The Sprout Space modular classroom, now on display at the National Building Museum in Washington, DC, may represent the classroom of the future: a flexible, comfortable, net-zero-energy learning environment.

Architectural firm Perkins+Will enlisted the aid of HVAC system designer John Michael, owner, Modular Air, Mt. Dora, FL, to help achieve the vision of a net-zero modular classroom.

“The design intent was to put the pieces in place from a mechanical perspective that would make us zero-energy to the grid,” Michael told Contracting Business. “The recipe for that is pretty simple: you need an inverter-style heat pump, energy recovery, a demand-controlled ventilation strategy, and you need to provide solar energy at just enough kW that you don’t over-do or under-do it.”

Michael’s design incorporates an LG Multi-V Mini
 variable-refrigerant-flow unit for HVAC, an LG Mono X Module for solar, ACI carbon-dioxide sensors, an AirXchange energy-recovery ventilator, and fabric ductwork from KE Fibertec 
North America, Inc.

The classroom’s solar modules are a unique element of the project. Michael knew that a solar solution was necessary to get the modular unit to net-zero efficiency, but also knew the solar component had to be flexible enough that a unit could be put together quickly. His solution was a proprietary solar panel system for modular buildings including a factory installed racking system, properly installed and grounded invertors, and 16 LG Mono X solar modules equated to a 4 KW power plant. This system was developed and designed by Modular Air and is marketed as the Greenergy 1000. This unique setup allowed the unit to be shipped with solar already installed, a first for the industry.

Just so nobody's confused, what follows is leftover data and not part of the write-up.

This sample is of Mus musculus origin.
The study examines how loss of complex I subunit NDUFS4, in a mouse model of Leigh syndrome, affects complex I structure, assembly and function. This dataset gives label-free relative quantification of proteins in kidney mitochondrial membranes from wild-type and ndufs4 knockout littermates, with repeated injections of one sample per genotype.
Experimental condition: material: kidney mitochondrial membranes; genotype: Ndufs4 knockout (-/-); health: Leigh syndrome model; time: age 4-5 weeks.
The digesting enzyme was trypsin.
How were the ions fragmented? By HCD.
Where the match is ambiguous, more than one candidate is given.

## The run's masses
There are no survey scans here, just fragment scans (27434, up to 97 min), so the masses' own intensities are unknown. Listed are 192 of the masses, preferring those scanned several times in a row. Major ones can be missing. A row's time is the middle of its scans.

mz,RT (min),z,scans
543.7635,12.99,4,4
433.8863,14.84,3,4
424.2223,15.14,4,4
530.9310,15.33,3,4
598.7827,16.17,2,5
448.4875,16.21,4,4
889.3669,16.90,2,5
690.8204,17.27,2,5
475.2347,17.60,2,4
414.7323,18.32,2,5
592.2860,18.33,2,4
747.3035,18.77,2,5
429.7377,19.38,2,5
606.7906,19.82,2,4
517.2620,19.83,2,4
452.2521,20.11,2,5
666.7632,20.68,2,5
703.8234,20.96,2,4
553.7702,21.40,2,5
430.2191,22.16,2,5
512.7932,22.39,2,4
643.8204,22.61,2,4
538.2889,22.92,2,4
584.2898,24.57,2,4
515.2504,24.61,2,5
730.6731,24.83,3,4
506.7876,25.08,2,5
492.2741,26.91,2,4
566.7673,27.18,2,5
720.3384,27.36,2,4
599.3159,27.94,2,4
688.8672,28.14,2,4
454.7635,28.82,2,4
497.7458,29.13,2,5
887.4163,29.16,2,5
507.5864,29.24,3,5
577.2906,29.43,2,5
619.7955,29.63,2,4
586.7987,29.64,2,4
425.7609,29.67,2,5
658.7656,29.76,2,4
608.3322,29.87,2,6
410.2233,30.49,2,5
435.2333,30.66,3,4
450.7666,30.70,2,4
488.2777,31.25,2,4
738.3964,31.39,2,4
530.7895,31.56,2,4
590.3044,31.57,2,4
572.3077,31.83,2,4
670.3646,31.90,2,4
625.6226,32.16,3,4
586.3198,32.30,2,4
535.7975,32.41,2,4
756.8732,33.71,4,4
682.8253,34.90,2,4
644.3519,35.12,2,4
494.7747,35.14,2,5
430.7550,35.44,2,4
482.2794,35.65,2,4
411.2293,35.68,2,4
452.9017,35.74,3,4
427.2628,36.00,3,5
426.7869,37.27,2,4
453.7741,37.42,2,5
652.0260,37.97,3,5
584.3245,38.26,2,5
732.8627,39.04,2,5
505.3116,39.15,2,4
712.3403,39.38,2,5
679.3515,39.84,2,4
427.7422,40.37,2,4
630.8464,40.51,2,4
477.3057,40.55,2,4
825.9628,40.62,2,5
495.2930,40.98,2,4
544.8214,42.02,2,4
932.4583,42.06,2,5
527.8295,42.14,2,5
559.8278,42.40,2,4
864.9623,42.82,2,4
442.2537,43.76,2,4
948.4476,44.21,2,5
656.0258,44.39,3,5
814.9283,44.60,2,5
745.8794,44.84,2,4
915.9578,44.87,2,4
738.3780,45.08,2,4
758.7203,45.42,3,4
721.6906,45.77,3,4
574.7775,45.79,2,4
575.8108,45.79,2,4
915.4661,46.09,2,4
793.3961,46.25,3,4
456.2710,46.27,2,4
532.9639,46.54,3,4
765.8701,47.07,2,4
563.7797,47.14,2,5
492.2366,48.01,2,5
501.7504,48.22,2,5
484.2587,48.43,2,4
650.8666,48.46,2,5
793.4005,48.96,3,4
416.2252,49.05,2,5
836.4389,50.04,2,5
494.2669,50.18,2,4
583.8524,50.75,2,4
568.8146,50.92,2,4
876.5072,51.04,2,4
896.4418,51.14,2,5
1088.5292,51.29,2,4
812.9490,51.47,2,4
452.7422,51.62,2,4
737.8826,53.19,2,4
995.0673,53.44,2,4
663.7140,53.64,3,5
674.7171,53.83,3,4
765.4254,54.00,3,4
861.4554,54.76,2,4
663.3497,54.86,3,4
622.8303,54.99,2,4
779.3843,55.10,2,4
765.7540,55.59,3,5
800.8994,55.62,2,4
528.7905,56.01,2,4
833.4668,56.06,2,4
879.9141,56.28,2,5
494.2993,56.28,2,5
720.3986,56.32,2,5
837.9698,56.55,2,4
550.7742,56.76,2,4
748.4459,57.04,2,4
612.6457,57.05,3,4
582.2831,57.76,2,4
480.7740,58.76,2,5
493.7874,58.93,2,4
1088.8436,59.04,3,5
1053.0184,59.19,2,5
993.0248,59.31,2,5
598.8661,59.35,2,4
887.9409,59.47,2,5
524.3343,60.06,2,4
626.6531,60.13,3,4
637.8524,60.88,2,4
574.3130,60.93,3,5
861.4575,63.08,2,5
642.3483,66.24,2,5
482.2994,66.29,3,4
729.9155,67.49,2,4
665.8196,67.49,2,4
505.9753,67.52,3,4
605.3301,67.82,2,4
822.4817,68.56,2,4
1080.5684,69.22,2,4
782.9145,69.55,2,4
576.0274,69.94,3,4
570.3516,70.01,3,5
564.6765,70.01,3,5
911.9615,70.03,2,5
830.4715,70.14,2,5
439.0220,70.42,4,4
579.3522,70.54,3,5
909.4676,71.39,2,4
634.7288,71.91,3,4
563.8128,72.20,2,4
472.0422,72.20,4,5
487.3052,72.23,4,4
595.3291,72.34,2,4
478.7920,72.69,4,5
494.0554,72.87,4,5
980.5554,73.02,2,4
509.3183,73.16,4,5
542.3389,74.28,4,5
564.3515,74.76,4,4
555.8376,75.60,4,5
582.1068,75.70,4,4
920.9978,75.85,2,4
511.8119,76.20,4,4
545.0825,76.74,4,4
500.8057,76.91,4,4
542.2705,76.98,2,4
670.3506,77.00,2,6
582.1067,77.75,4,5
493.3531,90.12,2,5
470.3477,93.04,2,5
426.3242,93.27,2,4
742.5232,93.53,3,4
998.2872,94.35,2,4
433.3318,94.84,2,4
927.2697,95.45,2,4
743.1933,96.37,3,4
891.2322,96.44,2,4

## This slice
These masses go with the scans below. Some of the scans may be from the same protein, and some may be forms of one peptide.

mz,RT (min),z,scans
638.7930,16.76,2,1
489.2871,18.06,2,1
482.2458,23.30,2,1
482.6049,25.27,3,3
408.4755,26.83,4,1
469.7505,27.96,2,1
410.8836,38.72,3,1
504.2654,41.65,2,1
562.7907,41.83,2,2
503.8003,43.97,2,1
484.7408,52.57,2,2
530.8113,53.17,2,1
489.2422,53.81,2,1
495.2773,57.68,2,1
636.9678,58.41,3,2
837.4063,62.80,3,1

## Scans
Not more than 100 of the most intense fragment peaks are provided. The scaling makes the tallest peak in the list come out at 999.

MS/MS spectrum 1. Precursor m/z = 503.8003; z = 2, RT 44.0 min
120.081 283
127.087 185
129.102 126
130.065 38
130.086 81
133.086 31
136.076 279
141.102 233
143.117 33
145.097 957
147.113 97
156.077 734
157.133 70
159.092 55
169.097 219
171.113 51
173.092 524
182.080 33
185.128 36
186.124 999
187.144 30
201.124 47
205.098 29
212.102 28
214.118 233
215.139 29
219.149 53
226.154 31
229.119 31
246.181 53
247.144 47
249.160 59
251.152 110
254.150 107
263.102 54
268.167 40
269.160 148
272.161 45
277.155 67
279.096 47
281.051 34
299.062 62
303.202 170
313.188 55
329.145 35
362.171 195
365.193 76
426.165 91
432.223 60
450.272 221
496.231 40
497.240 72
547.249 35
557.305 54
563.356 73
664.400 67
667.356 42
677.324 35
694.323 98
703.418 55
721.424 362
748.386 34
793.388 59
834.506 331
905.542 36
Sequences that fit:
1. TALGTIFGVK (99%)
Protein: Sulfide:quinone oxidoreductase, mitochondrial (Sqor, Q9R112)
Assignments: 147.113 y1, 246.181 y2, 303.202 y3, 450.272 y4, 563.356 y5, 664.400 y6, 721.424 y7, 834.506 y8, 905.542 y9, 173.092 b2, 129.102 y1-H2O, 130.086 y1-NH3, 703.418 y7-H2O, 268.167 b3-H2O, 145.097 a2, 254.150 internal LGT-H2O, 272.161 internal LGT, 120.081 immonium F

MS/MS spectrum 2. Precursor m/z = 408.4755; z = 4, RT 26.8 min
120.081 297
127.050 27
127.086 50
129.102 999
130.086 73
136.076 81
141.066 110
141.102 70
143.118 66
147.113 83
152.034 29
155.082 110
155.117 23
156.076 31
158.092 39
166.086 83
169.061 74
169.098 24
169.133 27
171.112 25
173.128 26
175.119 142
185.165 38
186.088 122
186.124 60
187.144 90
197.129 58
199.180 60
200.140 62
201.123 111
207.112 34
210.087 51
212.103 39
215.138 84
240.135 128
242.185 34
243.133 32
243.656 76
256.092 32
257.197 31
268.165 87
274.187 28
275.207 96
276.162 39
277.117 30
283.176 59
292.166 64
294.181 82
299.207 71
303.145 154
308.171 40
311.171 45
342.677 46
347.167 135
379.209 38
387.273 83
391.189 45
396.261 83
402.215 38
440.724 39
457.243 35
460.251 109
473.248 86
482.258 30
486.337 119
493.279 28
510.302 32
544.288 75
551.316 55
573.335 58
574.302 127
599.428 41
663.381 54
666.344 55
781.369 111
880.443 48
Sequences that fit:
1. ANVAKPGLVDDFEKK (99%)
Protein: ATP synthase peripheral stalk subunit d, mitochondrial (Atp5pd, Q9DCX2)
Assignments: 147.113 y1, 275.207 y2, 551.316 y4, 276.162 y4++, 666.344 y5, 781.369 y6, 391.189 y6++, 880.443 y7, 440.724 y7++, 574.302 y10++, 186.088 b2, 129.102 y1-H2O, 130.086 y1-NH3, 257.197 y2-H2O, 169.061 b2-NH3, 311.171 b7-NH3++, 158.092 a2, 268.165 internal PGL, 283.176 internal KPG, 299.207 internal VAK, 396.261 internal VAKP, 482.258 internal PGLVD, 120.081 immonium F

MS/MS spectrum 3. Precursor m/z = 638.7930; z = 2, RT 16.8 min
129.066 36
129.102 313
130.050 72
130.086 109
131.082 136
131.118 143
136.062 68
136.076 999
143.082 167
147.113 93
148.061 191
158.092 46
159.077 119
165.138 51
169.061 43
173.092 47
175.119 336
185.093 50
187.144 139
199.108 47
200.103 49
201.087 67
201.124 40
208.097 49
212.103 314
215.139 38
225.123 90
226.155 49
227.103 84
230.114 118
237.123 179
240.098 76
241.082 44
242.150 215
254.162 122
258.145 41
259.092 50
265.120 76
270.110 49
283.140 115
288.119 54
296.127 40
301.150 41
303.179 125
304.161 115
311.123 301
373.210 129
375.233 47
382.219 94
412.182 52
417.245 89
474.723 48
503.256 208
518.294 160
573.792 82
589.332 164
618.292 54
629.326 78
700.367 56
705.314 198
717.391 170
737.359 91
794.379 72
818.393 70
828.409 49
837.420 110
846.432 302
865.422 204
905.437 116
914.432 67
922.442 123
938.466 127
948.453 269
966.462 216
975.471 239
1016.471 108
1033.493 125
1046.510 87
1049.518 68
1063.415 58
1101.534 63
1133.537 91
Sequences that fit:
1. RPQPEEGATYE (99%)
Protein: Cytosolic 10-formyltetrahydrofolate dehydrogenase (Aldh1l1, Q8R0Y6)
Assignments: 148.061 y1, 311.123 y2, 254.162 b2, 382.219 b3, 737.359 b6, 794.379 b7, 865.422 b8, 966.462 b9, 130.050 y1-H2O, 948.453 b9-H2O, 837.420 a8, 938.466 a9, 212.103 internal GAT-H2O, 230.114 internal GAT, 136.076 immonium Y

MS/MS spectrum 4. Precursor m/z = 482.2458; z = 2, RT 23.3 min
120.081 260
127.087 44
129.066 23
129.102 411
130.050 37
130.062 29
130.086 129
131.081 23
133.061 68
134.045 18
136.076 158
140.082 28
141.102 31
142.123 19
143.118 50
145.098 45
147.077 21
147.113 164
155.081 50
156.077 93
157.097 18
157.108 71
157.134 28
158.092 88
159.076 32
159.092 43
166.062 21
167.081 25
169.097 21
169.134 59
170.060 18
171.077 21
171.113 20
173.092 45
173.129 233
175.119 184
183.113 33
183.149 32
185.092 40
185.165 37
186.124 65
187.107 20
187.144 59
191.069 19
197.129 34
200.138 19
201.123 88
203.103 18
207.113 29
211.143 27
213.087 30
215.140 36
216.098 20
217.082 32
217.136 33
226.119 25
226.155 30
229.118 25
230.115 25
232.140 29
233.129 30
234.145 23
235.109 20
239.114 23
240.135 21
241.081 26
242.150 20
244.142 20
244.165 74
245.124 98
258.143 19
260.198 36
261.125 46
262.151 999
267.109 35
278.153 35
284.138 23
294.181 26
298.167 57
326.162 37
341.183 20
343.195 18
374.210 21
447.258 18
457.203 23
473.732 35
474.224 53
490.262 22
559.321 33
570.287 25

“The solar system on the roof is marketed under my company’s label,” Michael explains. “The LG panels are prefabricated by being bonded to racking, and the building ships to site with the solar attached. All the installer has to do is connect the weather-proof plug between each Greenegy power pack, making the solar truly plug-and-play. When the two halves of the classroom are put together on site and everything’s connected, the solar system automatically boots up and begins producing power.”

The aggressive sizing of the solar installation is projected to provide more than 90% of the annual power required by the classroom.

“Sprout Space has a lot of neat features architecturally, but it’s not just a pretty Frank Lloyd Wright copy,” Michael adds. “It’s a wonderful, zero-energy modular classroom that was designed and executed in a factory-built environment.”

Sprout Space will serve as a prototype for a larger initiative to create a net-positive-energy modular classroom. It will remain on display at the National Building Museum until January 5, 2014.